### Table 1: Categorization of Manifold Learning Methods

2007

"... In PAGE 2: ...Table 1: Categorization of Manifold Learning Methods 2 Manifold Learning Methods and their connections to Distance Metric Learning Manifold Learning approaches can be categorized along the following two dimensions: first, the learnt embedding is linear or nonlinear; and second, the structure to be pre- served is global or local (see Table1 ). Based on the analysis in section 1, all the linear methods in Table 1 except Multidimensional Scaling (MDS), learn an explicit linear projective mapping and can be interpreted as the problem of distance metric learning.... In PAGE 2: ...Table 1: Categorization of Manifold Learning Methods 2 Manifold Learning Methods and their connections to Distance Metric Learning Manifold Learning approaches can be categorized along the following two dimensions: first, the learnt embedding is linear or nonlinear; and second, the structure to be pre- served is global or local (see Table 1). Based on the analysis in section 1, all the linear methods in Table1 except Multidimensional Scaling (MDS), learn an explicit linear projective mapping and can be interpreted as the problem of distance metric learning. MDS finds the low-rank projection that best preserves the inter-point distance matrix E.... ..."

### Table 1: Embedding data sets into manifolds

"... In PAGE 3: ... To evaluate the accuracy of the manifolds obtained we used several measures. Table1 compares the manifold with the best plane embedding in terms of (1) average error: the ratio of the objective function value (I) to the sum of squares of all the e ective distances, (2) av- erage expansion: the average expansion factor for pairs whose distance went up compared to the original, (3) average contraction: the average shrinking factor for pairs whose distance went down and (4) maximum dis- tortion: the product of maximum contraction (max fac- tor by which some edge length was reduced) and maxi- mum expansion (factor by which some edge length was... In PAGE 4: ... To test how well the learned manifold generalizes, we dropped at random 8% of the measured e ective dis- tances (edges) from the data sets, computed the man- ifold on the rest of the observations and made predic- tions on the 8% not used in computing the manifold. The last column in Table1 shows that the manifold prediction error is low on all the measures and is com- parable to that on the full set of values. From this we conclude that the manifold captures and generalizes wireless connectivity accurately.... ..."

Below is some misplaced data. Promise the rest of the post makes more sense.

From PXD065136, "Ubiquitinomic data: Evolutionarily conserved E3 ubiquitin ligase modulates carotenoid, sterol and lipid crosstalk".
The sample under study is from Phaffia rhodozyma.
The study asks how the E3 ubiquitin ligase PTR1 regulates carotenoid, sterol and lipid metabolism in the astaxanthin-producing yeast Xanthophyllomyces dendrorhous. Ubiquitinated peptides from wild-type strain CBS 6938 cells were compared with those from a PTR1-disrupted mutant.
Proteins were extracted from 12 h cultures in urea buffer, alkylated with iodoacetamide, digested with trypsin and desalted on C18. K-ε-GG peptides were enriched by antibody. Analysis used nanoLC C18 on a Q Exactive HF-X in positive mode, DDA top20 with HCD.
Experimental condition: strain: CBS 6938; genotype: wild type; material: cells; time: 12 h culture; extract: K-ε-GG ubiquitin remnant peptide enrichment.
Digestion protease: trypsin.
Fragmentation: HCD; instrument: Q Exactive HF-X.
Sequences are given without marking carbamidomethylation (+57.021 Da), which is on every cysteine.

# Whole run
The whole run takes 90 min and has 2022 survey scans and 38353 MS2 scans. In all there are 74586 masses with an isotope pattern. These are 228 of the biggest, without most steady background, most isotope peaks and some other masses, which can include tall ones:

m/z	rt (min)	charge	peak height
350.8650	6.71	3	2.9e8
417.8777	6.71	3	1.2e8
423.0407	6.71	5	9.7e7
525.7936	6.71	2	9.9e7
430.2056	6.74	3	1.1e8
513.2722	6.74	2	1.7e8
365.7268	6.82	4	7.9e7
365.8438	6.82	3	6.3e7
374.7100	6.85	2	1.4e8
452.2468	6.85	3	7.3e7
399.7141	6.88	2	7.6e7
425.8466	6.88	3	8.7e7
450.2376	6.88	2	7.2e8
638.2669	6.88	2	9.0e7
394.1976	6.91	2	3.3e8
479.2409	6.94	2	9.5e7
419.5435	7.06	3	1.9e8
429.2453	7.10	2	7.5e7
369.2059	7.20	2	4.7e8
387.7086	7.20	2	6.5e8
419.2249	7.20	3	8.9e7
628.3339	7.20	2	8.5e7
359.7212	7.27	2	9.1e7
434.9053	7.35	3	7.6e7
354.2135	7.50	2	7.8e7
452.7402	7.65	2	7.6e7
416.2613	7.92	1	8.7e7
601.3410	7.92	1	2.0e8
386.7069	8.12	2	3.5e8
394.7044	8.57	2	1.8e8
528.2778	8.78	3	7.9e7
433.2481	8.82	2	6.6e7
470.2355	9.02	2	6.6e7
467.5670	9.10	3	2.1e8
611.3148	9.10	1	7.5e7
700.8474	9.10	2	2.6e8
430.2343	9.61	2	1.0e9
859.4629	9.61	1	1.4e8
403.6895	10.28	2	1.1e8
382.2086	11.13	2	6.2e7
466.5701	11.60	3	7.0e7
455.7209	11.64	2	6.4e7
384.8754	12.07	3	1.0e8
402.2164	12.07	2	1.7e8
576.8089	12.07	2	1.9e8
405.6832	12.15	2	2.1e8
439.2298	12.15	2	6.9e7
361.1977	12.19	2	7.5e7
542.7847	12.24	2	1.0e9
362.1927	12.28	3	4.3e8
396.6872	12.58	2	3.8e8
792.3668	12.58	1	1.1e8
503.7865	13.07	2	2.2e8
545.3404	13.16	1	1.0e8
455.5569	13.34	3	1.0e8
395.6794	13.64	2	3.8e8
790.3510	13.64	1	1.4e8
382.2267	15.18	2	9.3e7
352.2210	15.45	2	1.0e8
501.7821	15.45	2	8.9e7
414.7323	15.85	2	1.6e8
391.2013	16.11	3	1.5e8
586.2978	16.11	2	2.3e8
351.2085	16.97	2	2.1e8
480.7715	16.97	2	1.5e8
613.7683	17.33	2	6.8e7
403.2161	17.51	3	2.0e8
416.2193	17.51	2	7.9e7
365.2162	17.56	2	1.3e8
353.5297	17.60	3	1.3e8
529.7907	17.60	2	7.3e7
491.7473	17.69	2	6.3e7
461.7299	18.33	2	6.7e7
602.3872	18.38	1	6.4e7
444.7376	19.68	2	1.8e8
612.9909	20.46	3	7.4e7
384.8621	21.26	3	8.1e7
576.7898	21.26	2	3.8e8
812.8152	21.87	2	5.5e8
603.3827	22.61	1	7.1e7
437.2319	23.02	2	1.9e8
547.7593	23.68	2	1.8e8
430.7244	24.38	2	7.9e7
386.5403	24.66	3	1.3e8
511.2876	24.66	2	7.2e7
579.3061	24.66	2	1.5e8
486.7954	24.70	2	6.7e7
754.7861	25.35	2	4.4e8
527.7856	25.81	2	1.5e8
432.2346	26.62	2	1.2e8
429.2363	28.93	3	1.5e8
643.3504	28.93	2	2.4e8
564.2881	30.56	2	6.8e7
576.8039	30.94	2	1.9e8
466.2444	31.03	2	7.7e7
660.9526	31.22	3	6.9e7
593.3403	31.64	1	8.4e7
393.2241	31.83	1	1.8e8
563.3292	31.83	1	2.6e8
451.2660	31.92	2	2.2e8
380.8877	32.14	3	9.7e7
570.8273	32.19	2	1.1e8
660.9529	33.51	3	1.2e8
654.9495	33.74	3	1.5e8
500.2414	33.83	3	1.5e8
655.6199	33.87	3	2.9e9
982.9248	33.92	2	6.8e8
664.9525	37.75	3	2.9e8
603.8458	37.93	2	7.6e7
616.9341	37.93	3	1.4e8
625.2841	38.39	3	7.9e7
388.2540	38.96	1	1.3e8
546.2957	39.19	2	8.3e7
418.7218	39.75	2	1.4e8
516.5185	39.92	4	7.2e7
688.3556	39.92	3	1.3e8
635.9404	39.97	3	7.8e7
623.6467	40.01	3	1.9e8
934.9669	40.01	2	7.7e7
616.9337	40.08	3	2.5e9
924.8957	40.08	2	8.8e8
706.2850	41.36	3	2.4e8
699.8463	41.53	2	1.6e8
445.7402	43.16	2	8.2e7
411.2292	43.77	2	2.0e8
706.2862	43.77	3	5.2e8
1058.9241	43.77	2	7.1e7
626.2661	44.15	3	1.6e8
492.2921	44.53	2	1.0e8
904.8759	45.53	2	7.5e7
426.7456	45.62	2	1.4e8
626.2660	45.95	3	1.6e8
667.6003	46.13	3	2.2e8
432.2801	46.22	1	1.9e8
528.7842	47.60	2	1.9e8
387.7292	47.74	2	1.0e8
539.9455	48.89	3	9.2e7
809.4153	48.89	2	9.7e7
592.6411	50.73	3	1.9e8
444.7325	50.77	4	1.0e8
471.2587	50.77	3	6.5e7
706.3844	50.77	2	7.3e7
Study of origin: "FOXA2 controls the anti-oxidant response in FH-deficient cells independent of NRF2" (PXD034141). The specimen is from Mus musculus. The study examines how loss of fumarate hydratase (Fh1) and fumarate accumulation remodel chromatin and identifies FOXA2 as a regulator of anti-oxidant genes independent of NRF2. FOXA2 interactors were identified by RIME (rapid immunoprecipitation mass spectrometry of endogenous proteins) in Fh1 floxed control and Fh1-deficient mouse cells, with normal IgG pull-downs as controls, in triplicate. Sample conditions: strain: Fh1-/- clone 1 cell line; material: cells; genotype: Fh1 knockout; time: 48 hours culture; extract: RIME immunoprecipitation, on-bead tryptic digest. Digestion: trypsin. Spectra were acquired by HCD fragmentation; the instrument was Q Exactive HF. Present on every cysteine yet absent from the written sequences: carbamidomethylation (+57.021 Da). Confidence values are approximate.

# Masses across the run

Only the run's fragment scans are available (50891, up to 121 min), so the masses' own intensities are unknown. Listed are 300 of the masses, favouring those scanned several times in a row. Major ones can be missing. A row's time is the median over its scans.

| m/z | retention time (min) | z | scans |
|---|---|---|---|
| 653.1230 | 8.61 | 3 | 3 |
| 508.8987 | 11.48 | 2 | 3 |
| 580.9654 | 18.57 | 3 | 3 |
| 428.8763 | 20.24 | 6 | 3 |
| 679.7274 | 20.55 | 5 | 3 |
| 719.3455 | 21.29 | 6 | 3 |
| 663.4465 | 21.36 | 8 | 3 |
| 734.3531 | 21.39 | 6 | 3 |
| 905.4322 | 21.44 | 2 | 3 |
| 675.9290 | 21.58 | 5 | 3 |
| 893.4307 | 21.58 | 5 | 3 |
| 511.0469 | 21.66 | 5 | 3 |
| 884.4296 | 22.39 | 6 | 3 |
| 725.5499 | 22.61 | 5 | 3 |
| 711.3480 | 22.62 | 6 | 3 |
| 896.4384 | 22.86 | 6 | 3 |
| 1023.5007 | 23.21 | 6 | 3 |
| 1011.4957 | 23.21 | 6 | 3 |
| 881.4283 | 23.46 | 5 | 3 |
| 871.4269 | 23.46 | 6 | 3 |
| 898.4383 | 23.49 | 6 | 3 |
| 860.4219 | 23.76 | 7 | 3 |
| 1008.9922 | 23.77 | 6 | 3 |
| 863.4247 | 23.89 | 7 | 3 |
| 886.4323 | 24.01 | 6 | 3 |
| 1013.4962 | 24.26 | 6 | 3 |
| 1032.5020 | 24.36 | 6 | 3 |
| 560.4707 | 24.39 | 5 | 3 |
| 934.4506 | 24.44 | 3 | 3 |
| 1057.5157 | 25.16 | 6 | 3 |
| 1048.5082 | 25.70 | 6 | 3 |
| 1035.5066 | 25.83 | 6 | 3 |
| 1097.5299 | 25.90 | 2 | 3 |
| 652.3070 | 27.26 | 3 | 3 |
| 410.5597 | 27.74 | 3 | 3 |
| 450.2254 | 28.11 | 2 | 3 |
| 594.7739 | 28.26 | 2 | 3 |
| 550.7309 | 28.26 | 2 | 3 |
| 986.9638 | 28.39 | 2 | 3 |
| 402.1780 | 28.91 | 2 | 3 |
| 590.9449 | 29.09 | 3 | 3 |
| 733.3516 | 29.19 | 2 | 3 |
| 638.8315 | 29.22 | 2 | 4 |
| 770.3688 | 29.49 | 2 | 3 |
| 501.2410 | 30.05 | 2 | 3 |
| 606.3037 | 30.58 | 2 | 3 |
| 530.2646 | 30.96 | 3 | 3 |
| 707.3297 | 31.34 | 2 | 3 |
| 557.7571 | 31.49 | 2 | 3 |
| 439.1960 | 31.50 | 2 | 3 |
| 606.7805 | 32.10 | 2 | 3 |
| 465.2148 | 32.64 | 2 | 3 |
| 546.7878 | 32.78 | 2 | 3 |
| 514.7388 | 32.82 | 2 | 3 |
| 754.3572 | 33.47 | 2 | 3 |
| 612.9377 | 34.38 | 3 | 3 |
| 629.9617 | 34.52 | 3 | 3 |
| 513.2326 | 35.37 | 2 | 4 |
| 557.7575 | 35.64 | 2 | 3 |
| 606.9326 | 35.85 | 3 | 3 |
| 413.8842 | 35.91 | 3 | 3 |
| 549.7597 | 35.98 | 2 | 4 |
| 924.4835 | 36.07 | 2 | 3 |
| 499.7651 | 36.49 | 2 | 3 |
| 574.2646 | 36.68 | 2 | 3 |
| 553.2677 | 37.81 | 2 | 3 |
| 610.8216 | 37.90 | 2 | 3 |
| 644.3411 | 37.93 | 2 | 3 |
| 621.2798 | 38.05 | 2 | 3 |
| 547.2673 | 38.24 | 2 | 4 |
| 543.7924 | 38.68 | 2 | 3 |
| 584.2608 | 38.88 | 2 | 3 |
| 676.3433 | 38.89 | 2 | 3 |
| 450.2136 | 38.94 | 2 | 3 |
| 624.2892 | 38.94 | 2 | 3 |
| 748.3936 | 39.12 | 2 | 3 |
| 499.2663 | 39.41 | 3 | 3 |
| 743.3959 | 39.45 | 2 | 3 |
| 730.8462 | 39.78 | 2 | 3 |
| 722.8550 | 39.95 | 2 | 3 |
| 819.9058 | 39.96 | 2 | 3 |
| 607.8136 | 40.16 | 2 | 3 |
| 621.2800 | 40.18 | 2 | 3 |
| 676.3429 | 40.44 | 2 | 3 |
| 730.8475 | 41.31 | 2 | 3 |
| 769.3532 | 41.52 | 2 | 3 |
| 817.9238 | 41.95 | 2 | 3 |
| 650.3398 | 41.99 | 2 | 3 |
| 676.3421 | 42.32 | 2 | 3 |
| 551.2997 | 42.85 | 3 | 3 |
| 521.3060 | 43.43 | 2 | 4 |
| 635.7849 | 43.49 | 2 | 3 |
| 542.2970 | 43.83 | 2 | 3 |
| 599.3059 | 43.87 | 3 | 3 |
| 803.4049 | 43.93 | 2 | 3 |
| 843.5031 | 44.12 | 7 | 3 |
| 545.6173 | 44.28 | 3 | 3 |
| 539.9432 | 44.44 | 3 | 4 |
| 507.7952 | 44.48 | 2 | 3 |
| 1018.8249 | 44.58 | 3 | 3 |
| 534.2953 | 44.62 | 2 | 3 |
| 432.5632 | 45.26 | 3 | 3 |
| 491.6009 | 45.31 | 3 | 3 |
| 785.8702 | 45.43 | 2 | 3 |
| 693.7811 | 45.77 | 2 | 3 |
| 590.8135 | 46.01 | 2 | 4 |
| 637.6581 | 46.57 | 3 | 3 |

### Table 2: Comparison of recognition rate on one rat on one generalized manifold after linear/nonlinear alignment.

2003

Cited by 17

### Table 1: Unsupervised distance metric learning methods. This group of methods es- sentially learn a low-dimensional embedding of the original feature space; and can be categorized along two dimensions: preserving glocal structure vs. preserving local structure; and linear vs. nonlinear

2007

### Table 2.2: Non-Linearly Separable Classification Data

### Table 4: Elementary School Non-Linear Production Function

in Enhancing our Understanding of the Complexities of Education: "Knowledge Extraction from Data" using

### Table 4.13: Stability Margin 1= kTzwk1 The behaviour of the control system is characterised in terms of the closed-loop norms in Table 4.13 and Table 4.14 on the next page in xed operating points only. It would be substantially more complicated to analyse a gain-scheduled control scheme as a linear parameter-varying system, and the conditions for robust stability and robust performance would only be su cient in this framework, so that practically one often resorts to nonlinear simulation studies. Yet, the simple numbers 1= kTzwk1 and kTedk1 already give a good indication of the control system behaviour. The system exhibits good stability properties over a wide range of operating con- ditions, at low manifold pressure, however, and especially during idle operation, the stability is compromised.

### Table 1: Sampling density of various models. The rst di- mension in parentheses corresponds to the (rd=rs) dimen- sion, which is only applicable to the embedding calculation, but not the linear prerendering.

"... In PAGE 5: ... The images are rendered at a resolution of 320 by 320 and principal com- ponent analysis (PCA) reduces the data size. The sampling density of each model is shown in Table1 . For simplicity, the isotropic single-lobe version of the Lafortune model is employed.... In PAGE 5: ... As a result, in ad- dition to the nonlinear parameters, we also need to sample along the rd rs parameter. We sample each of the ve models with regular grids ( Table1 ). Next we seek to embed all ve models into a single embedding space.... In PAGE 7: ...nt suprathreshold behavior observed in Section 2.1. Fitting a single BRDF to a target model takes about 10 minutes on average on a single PC, but the computation needs to be per- formed only once. We sample the BRDF models with the same grid as for the embedding space ( Table1 ) and store all the pairwise conversions. Alternative BRDF model Current BRDF model A (Current pick) B apos; dC apos; dB apos; A apos; C apos; Figure 6: Illustration of the manifolds spanned by two an- alytical BRDF models in an abstract uni ed BRDF space.... ..."